Variety Is the Spice of Life: In addition to listening before you buy your music, once you have selected the proper music, change it occasionally. Sometimes, people tell me they have three CDs in their collection and they have been using them for years. Yikes! Your regular clients will appreciate the variety. Changing or adding new music to your play list keeps your session interesting, and also keeps you revived, refreshed and rejuvenated. This is most important for your own sanity.
Feel the Rhythm - Set the Pace: Use the music to set the pace for your work. Listen to the music and work "to" the music. If some of your song selections are rhythmic, incorporate that rhythm into your moves, if possible. If the music is slow and smooth, you might slow your strokes to fit the pace. Work as if you are dancing or interpreting what you hear through your hands. If you find this difficult, it could be that you simply need new music to inspire you!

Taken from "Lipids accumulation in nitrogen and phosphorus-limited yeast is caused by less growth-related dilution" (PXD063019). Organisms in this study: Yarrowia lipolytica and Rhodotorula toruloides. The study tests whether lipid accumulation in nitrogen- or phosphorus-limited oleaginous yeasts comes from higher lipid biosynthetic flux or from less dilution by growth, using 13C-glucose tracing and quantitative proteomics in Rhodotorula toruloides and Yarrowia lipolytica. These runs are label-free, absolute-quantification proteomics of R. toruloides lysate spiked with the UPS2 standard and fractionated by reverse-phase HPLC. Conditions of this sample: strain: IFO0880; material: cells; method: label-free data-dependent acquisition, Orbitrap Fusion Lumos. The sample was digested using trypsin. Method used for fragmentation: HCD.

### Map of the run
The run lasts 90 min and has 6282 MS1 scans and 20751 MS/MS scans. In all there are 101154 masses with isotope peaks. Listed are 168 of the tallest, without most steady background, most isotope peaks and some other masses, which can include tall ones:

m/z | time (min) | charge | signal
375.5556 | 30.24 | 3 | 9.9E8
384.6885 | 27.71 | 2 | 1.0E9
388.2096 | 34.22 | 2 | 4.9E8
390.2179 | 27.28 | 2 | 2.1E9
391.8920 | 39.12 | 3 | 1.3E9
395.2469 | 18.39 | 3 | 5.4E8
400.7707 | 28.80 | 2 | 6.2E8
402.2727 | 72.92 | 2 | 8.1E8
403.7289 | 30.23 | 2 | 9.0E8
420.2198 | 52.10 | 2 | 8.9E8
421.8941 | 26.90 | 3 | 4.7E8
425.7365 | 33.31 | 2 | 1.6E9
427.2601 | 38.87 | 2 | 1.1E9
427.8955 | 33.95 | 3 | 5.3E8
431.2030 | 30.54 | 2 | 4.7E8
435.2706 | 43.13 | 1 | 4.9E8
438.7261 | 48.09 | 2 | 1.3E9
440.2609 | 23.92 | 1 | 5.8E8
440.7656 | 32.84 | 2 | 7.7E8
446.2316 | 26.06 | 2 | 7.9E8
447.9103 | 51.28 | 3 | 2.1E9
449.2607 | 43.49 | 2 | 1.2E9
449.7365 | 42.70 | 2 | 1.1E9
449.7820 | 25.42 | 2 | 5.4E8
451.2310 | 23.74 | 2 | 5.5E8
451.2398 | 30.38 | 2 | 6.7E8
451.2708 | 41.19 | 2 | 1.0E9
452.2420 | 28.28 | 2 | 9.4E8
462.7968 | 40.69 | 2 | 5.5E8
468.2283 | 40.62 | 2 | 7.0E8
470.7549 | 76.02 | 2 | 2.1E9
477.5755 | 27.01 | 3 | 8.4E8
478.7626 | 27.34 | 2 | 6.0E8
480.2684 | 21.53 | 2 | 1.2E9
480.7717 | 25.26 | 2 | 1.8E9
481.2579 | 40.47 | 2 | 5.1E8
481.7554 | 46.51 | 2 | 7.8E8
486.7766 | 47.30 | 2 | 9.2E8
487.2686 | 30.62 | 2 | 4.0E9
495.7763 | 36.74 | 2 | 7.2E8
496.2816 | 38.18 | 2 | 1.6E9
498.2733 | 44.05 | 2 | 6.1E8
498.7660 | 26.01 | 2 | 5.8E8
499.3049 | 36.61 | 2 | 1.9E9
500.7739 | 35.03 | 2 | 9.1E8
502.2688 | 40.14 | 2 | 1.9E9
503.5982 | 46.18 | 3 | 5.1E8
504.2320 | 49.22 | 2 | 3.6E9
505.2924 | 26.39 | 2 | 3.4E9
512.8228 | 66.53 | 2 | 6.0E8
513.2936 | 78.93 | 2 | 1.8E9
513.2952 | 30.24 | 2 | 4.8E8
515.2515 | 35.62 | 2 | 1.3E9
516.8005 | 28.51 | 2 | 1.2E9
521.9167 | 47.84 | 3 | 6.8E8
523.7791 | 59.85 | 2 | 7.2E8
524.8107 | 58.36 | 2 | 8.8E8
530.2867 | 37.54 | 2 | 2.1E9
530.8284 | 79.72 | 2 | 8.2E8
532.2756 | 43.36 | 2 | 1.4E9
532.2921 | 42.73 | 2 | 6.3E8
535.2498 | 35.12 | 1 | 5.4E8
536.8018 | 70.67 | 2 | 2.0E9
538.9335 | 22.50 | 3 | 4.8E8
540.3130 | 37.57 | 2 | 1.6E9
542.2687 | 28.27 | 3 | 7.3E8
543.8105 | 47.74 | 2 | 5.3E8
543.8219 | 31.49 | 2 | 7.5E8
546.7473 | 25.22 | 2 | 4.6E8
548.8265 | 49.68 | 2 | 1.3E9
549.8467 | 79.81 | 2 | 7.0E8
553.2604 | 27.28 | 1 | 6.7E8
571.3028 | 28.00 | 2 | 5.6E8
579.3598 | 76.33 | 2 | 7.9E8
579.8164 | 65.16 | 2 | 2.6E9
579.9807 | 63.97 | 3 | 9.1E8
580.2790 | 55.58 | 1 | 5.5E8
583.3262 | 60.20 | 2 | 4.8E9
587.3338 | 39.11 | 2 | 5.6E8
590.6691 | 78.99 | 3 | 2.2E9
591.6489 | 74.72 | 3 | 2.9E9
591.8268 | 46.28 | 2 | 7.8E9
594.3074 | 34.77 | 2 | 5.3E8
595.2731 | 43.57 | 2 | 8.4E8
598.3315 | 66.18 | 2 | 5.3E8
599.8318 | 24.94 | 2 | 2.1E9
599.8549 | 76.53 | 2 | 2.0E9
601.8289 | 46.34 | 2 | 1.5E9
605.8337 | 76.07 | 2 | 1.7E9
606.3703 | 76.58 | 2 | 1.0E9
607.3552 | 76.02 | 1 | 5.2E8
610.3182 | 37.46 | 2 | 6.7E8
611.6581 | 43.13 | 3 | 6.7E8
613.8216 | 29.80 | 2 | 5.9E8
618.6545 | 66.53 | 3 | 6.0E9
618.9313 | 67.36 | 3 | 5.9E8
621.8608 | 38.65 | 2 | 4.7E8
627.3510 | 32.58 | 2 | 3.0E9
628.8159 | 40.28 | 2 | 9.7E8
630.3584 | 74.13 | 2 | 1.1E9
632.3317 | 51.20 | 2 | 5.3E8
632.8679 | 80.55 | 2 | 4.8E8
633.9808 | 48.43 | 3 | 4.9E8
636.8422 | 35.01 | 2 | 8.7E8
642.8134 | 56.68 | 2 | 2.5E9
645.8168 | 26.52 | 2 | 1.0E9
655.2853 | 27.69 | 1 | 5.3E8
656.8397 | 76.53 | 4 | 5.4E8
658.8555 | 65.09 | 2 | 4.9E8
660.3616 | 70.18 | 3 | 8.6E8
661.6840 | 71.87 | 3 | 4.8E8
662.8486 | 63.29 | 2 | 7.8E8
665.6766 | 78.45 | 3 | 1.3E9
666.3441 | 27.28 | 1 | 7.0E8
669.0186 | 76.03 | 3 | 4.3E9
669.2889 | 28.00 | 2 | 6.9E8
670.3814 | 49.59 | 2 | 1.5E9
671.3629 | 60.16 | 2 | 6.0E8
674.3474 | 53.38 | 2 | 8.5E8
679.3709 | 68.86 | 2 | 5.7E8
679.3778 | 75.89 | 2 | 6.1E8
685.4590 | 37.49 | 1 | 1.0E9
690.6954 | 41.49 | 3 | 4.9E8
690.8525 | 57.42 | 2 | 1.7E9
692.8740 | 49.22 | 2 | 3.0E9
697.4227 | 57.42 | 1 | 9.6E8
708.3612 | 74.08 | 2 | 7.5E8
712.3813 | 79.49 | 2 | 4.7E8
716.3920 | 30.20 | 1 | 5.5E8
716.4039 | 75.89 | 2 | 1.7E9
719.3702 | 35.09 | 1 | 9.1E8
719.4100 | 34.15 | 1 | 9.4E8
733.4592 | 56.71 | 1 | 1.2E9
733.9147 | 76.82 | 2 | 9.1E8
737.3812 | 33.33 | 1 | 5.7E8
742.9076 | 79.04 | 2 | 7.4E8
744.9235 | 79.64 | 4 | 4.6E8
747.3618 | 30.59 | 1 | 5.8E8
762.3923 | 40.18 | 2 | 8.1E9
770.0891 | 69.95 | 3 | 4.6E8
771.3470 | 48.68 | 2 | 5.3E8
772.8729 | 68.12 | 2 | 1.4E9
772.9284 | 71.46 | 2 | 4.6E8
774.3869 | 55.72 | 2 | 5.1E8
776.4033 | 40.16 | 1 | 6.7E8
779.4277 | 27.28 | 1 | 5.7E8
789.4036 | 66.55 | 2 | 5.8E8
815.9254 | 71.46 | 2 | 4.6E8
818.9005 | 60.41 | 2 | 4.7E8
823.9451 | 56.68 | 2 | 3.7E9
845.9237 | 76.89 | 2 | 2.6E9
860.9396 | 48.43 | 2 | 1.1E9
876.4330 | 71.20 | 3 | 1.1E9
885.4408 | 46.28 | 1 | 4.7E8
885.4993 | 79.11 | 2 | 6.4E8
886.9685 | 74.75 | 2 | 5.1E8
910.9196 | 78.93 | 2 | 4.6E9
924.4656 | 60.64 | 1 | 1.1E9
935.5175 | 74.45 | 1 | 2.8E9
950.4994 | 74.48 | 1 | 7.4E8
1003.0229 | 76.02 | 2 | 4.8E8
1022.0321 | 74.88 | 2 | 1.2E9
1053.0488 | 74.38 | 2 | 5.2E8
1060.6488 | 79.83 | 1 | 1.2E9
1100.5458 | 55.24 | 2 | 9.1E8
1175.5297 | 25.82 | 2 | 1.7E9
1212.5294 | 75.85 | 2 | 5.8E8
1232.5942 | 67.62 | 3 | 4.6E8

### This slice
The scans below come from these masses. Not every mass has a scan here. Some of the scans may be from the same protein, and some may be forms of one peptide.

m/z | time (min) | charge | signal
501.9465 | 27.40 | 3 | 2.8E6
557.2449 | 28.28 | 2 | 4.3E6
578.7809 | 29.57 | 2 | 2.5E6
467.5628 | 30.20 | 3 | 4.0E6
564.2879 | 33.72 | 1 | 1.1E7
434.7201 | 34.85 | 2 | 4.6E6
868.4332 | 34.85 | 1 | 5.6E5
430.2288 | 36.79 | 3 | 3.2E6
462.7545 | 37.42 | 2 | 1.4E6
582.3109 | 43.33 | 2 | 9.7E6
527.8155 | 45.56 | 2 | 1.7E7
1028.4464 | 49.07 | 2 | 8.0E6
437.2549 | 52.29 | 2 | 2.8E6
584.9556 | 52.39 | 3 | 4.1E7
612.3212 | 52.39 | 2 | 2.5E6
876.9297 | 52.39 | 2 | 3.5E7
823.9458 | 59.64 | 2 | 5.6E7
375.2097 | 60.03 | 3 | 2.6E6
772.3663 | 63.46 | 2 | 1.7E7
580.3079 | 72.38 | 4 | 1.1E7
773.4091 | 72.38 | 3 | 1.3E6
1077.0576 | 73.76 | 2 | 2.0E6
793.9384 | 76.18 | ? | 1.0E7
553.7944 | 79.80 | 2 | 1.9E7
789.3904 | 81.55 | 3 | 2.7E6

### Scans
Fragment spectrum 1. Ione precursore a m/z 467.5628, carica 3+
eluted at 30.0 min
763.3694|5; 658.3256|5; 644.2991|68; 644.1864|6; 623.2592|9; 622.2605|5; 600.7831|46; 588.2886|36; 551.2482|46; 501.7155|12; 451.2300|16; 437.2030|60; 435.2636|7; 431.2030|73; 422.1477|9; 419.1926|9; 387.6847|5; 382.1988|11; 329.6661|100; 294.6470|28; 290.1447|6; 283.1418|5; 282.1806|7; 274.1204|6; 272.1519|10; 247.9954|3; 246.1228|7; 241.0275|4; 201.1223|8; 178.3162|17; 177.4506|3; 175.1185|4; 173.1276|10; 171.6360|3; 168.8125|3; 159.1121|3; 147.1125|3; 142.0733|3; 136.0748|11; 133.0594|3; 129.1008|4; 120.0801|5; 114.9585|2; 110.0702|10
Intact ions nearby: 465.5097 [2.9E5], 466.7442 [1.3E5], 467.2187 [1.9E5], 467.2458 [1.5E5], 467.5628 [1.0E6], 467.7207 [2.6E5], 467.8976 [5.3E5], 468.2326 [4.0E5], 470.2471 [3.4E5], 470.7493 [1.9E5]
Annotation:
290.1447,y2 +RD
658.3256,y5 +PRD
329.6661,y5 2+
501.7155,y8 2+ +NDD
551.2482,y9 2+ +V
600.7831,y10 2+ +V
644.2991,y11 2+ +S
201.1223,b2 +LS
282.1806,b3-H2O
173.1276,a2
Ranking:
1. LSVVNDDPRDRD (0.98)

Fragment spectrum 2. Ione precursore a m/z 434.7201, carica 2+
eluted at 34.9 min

Silence Is Golden: In many cases, due to our busy lives, people want to disconnect, relax and heal during the time they are with you. For many people, massage is an escape from a hectic world. Try to allow "talk time" before the session begins. During the session, keep conversation minimal or even silent. Allow the client to take their "escape" and let the music be their guide.
Select the Right Equipment: With today's advanced technology, you have a variety of ways to enhance your massage. If you work in an office, clinic or day spa, you might choose a CD player, com-puter, laptop, iTunes, or iPod as your source for sound.